The role of human behavior in energy efficiency should be considered in all aspects of the energy transition. Energy saving lifestyles which are of societal interest, require conscious decisions from energy users. However, long term behavioral change which is triggered by training, awareness activities, incentives and feedback, remains a major challenge. Energy efficiency campaigns should be aligned with the motivations of energy consumers and any recommended energy saving action should be easily integrated into their daily routine to be effective. Within this context, in a recent study we analyzed the impact the Student Switch Off (SSO) information campaign on students living in university accommodation had to those students who had been involved with the campaign during their stay in their university’s dormitories in past years but in this academic year (2019-20) lived in private rented accommodation.
As part of our annual survey to assess the impact of the Student Switch Off+ (SSO+) information campaign on students living in private accommodation, more than 500 students across the seven SAVES 2 countries were eligible to be considered in this spin-off analysis and were separated from the survey sample. As a result, student participants who stated they were aware of the SSO campaign were compared against students who were not aware of the SSO campaign. The differences in the energy awareness levels of the two respondent groups were assessed in order to allow the study of any occurrences of rebound or spillover effects of the SSO campaign. The main findings are summarized below.
Overall, respondents who were aware of the SSO campaign felt better informed about all the issues that involved the energy and environmental performance of their home (i.e what they could personally do to save energy in their accommodation, the choices of tariffs that they had with their energy providers etc.). In addition, respondents who were aware of SSO undertook the vast majority of the questioned energy saving practices (i.e wash clothes at 30 degrees centigrade or less, only wash clothes when they had a full load etc.), more frequently than those who were not aware of the SSO campaign. Furthermore, higher shares of those who were aware of the SSO campaign took all actions to reduce their energy costs whilst in their current accommodation (i.e worn more clothes to keep warm, switched supplier or tariff in the last 6 months etc.) except for the actions of approaching their landlord to buy more energy efficient appliances or buying some themselves. The analysis also revealed that those who were aware of the SSO campaign showed a stronger agreement with most of the given statements about energy related issues (i.e felt morally obliged to save energy regardless of what others do, didn’t consider that saving energy is too much of a hassle etc.). On the other hand, the same group of students didn’t feel as jointly responsible for the exhaustion of energy sources as those who were unaware of the SSO campaign and agreed more that saving energy means they have to live less comfortably.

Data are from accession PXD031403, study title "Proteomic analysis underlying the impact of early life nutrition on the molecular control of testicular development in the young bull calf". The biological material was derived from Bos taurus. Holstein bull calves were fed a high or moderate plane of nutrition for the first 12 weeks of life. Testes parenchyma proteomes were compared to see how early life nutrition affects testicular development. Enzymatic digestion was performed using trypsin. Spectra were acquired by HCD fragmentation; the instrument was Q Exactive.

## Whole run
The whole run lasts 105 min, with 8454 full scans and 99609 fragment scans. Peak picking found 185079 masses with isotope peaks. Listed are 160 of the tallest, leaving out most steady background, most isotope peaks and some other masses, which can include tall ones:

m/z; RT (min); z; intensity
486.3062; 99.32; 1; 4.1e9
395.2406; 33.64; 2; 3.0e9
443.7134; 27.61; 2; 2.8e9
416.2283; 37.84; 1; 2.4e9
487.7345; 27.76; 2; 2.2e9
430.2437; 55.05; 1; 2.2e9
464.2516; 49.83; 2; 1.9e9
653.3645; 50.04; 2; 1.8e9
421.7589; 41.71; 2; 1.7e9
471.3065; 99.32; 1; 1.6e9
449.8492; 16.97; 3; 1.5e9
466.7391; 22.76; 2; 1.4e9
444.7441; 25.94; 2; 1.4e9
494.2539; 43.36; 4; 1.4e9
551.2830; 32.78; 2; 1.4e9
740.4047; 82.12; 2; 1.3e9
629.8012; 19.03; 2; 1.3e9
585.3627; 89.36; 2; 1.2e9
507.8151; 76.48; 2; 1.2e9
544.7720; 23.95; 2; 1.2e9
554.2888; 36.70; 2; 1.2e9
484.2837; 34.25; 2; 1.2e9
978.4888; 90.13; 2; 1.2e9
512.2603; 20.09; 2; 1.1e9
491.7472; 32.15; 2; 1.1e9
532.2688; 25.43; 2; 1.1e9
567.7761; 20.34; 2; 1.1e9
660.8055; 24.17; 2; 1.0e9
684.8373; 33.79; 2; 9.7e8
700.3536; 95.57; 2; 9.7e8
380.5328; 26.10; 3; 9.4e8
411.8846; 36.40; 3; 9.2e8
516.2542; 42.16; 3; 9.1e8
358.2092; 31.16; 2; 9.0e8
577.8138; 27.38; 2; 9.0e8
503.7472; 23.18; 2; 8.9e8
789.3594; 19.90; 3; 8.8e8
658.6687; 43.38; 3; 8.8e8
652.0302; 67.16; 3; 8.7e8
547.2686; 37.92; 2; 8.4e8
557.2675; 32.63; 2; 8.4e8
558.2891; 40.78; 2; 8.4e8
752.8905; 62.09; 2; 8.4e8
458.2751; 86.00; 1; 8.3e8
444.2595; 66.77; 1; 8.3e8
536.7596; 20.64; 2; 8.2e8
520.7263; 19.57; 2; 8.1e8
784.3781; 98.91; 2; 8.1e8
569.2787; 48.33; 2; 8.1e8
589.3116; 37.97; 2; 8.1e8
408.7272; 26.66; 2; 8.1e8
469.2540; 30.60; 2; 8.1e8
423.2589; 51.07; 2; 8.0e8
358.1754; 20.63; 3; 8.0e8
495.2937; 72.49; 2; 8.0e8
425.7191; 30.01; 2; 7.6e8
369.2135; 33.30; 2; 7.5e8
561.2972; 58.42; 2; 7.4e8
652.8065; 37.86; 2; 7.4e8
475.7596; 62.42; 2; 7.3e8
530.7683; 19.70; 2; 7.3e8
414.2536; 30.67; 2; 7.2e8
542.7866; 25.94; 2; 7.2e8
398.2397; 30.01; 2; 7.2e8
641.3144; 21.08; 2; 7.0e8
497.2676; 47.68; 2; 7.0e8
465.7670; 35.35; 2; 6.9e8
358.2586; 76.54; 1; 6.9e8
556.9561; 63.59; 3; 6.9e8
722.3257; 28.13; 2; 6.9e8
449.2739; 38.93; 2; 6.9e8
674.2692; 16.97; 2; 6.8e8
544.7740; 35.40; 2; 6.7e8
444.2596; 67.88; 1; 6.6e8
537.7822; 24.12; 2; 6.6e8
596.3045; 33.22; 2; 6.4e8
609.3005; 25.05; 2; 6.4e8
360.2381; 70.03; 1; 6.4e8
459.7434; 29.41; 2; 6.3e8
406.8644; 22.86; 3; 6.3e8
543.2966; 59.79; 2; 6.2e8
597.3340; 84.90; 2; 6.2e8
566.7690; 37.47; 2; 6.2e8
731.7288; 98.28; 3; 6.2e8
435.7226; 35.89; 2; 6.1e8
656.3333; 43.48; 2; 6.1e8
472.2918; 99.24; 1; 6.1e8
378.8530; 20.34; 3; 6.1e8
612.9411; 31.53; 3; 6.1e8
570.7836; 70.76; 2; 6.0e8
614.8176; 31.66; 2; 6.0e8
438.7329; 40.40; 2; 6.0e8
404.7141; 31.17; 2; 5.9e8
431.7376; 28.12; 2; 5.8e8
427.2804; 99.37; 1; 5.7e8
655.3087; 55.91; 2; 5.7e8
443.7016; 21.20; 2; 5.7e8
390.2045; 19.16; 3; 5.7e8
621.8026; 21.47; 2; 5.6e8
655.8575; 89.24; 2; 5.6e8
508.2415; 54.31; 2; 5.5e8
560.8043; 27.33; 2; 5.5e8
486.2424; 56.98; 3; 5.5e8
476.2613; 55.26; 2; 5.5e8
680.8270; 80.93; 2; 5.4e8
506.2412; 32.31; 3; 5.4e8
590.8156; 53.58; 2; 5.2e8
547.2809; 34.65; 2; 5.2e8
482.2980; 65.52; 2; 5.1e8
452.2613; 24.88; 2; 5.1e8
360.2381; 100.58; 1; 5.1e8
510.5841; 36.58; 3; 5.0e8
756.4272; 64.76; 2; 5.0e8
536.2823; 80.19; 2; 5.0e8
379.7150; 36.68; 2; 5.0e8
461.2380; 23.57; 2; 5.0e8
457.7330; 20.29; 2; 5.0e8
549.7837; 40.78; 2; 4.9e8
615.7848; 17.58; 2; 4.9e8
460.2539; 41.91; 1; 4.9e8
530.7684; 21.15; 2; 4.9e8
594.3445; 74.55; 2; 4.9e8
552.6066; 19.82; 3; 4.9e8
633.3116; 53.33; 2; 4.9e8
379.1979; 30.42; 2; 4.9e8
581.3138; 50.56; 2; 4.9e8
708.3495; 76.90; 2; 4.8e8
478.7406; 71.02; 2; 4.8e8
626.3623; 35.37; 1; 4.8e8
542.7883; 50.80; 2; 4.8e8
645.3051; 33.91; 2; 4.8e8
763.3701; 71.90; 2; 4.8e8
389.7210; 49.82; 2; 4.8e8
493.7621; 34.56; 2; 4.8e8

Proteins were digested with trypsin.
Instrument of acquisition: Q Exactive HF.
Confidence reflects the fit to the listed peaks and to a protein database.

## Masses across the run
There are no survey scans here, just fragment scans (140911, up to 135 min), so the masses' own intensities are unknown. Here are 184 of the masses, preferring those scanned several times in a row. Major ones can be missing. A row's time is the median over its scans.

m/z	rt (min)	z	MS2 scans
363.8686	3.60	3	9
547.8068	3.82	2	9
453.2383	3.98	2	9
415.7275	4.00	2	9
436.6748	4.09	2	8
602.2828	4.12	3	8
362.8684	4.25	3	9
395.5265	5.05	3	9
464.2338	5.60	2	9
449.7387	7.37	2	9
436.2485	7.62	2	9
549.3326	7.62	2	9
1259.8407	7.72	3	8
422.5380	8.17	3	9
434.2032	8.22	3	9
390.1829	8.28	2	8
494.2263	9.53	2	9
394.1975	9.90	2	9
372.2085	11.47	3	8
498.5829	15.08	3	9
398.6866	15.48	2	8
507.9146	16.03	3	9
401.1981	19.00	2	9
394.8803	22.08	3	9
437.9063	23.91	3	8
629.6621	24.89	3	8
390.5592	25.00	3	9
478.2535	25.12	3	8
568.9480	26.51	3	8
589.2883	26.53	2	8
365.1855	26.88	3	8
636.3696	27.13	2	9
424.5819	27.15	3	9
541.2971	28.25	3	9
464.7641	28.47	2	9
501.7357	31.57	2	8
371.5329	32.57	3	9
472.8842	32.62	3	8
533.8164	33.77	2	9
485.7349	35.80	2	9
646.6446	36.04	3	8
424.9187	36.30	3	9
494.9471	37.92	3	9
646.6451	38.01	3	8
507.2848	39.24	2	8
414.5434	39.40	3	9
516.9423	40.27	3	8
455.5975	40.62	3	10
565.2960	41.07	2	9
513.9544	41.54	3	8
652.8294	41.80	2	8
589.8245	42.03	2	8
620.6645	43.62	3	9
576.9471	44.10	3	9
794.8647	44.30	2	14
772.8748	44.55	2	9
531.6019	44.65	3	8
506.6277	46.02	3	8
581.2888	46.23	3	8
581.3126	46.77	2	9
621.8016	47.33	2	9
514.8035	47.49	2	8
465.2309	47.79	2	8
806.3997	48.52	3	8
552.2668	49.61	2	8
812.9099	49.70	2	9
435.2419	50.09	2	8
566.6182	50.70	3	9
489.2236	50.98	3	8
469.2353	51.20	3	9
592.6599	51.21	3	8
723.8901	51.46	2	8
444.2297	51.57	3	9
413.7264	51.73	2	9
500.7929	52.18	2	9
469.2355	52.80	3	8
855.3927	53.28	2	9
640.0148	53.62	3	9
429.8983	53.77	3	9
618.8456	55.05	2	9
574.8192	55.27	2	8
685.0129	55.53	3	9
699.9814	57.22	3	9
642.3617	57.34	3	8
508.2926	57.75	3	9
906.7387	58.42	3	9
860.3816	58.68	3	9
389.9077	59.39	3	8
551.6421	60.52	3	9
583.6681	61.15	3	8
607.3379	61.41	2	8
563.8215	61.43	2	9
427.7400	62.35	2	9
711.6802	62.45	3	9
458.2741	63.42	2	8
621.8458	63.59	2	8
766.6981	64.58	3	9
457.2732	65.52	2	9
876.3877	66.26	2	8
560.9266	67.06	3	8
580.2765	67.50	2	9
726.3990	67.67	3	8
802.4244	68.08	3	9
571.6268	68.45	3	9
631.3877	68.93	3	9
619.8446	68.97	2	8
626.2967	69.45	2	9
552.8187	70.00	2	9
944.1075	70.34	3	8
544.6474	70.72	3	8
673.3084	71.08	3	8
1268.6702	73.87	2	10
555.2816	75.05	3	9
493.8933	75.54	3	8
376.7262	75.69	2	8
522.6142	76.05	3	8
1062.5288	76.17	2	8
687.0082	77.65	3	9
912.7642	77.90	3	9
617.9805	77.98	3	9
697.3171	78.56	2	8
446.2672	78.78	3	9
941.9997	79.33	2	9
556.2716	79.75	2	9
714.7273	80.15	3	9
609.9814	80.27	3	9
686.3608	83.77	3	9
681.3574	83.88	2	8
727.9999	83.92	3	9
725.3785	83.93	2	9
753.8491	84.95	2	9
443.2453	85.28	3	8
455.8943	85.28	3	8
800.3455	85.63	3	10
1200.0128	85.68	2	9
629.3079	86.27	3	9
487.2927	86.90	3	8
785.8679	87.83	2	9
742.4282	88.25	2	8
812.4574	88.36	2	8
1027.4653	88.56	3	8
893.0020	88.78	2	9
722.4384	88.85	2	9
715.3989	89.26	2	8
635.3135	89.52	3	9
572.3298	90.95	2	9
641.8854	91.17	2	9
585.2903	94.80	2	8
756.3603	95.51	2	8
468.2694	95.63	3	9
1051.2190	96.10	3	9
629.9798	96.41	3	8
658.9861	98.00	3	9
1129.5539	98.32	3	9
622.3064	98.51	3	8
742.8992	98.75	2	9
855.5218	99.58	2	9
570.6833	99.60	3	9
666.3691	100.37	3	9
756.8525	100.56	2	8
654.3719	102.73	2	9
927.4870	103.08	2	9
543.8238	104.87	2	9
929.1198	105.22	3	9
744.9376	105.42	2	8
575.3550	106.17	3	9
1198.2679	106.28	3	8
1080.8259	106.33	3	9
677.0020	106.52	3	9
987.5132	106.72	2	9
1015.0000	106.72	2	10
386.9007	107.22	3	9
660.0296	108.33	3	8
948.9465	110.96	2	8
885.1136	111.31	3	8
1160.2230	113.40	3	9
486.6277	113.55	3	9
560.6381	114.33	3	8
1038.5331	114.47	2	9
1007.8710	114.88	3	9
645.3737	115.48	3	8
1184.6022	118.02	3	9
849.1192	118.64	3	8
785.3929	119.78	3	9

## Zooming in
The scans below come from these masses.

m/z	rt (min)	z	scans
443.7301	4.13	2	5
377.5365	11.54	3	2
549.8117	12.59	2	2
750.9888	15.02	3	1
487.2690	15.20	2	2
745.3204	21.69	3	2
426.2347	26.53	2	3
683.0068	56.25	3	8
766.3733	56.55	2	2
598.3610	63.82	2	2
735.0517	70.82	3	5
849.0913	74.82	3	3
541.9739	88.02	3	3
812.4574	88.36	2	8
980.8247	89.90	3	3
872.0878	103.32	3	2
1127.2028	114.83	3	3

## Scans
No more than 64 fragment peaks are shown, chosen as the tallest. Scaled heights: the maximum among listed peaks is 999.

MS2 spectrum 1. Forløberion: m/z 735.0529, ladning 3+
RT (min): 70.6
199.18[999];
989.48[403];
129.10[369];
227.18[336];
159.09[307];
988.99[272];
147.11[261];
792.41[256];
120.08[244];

When it comes to smart metering, 83% of those who were aware of the SSO campaign, (+35% more than those that were unaware), stated that they had heard of smart meters before. In addition, 23% of those who were aware of the SSO campaign (+8% more than those who were unaware) stated that they had a smart meter in their current accommodation.
With regard to the Energy Performance Certificate (EPC), 74% of those who were aware of the SSO campaign had heard of an EPC before (+25% more than those who were unaware of the SSO campaign). Moreover, 45% of those who were aware of the SSO campaign, (+20% more than those who were unaware of the SSO campaign) stated they had seen the EPC of their current property before they moved in. Finally, both groups, with shares close to 60%, reported that they will take the EPC score of the property into account when selecting their next accommodation.
Concluding, it can be said that the results are encouraging and those who came in touch with the SSO campaign during their stay in university accommodation had preserved much of their energy saving habits some years after they had moved in private rented accommodation. The findings also highlight the importance of raising awareness about energy efficiency; whilst major investments are being made into new technologies, the role of energy saving behavior should be in the forefront of policy interventions as it remains a key issue on reshaping our energy markets. Sustainability requires energy conscious behaviors and as the results showed, informative campaigns on energy efficiency are effective tools for triggering behavioral changes. Because energy wastage matters not only our bank account but mostly our planet.